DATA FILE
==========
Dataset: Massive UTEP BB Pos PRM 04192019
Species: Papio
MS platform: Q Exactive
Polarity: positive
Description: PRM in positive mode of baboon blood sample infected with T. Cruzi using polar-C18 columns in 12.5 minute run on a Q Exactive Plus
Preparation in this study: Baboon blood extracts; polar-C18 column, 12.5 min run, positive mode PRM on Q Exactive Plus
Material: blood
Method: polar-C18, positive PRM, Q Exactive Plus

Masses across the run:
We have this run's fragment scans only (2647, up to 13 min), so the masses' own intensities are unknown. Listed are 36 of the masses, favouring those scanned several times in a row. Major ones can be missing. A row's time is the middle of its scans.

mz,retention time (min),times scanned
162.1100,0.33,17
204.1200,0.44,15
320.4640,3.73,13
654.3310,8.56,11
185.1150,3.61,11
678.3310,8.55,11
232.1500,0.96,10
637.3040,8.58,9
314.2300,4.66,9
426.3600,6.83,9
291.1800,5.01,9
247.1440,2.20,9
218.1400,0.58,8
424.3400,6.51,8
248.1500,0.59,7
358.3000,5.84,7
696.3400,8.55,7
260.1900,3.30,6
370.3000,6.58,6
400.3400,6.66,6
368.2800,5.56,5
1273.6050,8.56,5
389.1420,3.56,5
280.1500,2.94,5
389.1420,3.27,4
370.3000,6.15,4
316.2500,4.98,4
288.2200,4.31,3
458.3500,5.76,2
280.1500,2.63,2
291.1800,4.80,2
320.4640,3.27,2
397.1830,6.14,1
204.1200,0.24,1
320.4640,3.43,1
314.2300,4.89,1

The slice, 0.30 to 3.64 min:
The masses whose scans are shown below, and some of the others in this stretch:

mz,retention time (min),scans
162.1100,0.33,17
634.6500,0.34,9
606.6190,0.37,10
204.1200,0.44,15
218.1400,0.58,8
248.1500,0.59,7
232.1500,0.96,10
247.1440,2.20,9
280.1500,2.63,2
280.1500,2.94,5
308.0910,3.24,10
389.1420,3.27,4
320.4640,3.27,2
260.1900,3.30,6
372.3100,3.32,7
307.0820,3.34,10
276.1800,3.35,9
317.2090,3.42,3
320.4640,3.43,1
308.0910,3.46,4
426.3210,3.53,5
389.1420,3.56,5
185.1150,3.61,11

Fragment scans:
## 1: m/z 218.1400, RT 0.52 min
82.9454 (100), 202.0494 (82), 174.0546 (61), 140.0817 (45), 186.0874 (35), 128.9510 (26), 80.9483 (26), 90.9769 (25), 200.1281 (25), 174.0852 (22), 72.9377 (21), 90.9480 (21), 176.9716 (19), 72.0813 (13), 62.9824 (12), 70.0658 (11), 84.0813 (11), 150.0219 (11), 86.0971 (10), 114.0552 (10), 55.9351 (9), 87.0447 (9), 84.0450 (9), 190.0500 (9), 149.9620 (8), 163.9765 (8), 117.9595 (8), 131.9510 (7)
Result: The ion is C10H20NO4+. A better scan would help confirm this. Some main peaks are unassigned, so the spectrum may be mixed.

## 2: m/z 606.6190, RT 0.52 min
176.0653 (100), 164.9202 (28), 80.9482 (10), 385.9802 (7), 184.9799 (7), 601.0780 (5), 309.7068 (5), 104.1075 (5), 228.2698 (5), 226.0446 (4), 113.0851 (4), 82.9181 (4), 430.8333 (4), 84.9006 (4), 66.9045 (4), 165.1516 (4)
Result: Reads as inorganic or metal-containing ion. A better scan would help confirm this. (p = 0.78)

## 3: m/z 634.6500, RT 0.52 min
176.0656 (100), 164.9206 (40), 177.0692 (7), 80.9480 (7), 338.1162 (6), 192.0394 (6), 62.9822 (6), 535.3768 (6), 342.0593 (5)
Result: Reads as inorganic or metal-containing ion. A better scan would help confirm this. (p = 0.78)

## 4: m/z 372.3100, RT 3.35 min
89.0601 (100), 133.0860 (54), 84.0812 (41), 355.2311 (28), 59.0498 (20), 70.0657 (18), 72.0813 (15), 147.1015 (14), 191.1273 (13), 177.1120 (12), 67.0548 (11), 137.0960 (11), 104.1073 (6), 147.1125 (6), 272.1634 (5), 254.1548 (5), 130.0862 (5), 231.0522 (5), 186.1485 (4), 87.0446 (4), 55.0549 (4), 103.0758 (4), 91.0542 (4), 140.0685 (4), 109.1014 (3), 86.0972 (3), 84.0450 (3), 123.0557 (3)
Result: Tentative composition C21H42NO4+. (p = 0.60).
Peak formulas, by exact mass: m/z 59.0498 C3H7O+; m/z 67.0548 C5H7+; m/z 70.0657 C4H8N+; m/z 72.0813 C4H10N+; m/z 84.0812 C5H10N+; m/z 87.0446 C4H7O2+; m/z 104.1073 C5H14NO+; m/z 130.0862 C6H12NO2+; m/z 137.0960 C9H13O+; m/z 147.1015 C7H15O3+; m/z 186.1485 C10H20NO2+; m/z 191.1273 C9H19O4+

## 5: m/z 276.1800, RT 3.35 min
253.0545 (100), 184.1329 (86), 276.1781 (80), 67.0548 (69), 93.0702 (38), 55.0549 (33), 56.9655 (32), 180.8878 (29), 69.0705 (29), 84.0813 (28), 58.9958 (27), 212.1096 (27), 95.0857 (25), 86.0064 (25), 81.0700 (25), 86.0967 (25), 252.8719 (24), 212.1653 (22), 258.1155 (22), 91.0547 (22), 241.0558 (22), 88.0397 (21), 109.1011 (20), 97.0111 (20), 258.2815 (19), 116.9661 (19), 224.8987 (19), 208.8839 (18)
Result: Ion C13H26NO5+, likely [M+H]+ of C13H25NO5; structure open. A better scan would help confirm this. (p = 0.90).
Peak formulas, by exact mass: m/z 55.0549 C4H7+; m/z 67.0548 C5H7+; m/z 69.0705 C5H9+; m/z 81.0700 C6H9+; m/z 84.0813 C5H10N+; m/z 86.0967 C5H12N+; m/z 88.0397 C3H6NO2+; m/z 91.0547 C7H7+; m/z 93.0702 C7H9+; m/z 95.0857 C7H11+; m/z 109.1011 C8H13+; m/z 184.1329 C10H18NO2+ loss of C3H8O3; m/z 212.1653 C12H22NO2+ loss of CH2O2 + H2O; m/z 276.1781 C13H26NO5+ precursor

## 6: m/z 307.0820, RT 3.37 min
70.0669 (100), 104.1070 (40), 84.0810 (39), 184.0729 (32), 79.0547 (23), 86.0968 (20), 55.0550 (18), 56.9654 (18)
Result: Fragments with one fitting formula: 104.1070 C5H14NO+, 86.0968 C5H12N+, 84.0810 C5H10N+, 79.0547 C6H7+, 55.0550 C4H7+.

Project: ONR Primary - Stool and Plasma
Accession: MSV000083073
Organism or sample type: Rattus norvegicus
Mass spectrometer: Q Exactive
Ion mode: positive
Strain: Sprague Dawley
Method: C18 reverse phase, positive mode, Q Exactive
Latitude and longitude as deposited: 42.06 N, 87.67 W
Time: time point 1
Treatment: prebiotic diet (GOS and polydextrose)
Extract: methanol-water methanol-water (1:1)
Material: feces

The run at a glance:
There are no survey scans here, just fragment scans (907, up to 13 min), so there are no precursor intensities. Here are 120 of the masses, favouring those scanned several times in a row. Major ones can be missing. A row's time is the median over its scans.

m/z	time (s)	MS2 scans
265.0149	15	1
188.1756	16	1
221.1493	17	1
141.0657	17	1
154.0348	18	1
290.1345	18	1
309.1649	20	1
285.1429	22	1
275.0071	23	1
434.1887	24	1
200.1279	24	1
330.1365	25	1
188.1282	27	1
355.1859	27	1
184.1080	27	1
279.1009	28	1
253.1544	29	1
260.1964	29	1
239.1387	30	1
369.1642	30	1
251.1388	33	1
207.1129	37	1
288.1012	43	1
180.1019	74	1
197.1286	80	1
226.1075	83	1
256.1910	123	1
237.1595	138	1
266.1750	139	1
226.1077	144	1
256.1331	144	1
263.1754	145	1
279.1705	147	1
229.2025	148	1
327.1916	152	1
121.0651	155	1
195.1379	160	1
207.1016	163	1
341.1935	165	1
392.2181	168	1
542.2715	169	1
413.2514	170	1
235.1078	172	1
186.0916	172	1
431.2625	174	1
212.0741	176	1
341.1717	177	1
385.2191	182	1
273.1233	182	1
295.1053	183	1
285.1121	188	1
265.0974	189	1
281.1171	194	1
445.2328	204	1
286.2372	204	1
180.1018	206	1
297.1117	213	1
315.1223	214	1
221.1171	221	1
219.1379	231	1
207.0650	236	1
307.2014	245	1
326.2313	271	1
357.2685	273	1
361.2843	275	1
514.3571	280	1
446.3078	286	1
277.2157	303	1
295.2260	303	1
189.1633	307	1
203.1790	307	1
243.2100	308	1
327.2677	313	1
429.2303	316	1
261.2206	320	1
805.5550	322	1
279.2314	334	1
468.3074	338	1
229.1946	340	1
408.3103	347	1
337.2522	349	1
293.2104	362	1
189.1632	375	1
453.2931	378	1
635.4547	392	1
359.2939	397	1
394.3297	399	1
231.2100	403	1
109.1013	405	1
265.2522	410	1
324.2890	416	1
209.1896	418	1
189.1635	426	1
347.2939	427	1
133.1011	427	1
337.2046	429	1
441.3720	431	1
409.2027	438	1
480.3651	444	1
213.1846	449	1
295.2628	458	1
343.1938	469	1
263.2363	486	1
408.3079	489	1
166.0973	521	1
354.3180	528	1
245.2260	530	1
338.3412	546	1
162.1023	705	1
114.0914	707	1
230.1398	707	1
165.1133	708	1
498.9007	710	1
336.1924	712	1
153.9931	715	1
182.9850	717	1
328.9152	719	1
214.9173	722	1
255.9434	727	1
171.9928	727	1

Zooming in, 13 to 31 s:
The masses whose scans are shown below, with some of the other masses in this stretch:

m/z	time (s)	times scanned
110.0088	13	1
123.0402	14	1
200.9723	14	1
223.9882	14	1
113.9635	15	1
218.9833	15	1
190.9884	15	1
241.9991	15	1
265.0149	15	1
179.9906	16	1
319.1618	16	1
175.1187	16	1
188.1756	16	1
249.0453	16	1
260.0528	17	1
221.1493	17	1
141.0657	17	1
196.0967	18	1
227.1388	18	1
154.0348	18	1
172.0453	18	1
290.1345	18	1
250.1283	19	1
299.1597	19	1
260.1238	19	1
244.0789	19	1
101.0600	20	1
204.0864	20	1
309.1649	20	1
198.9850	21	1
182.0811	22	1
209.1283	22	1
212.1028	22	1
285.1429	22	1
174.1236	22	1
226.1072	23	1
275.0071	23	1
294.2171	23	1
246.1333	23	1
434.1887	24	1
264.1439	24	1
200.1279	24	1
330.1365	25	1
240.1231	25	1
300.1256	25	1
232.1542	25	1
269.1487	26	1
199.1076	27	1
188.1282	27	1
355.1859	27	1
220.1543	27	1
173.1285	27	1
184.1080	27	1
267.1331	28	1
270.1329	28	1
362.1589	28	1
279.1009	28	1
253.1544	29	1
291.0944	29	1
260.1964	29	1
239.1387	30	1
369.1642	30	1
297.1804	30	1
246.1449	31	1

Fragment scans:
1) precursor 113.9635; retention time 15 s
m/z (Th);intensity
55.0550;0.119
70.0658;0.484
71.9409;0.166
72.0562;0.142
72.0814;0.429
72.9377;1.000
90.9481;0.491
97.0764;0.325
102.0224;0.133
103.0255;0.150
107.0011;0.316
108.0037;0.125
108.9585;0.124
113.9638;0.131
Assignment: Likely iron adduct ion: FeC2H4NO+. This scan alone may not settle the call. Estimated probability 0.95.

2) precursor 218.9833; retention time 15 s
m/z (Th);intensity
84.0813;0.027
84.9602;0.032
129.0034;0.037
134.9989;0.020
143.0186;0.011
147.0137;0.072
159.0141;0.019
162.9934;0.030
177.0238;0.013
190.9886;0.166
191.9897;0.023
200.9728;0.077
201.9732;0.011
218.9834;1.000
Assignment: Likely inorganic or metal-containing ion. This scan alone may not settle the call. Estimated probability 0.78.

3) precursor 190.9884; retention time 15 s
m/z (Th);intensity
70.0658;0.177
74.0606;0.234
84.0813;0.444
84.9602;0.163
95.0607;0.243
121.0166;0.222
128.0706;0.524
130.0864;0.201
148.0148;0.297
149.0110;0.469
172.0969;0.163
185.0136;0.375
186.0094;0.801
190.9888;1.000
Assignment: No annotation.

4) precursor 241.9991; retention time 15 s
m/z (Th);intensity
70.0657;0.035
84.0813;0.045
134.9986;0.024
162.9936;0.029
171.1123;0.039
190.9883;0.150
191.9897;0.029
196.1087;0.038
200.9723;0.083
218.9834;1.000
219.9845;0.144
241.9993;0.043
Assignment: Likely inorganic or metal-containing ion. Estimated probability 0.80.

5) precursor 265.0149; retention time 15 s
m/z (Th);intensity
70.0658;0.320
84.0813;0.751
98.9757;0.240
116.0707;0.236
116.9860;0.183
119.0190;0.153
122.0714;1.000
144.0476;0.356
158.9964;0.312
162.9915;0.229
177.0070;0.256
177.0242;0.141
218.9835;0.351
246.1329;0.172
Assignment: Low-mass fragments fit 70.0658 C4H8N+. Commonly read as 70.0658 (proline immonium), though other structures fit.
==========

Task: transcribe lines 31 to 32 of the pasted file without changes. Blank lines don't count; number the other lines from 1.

400.3400,6.66,6
368.2800,5.56,5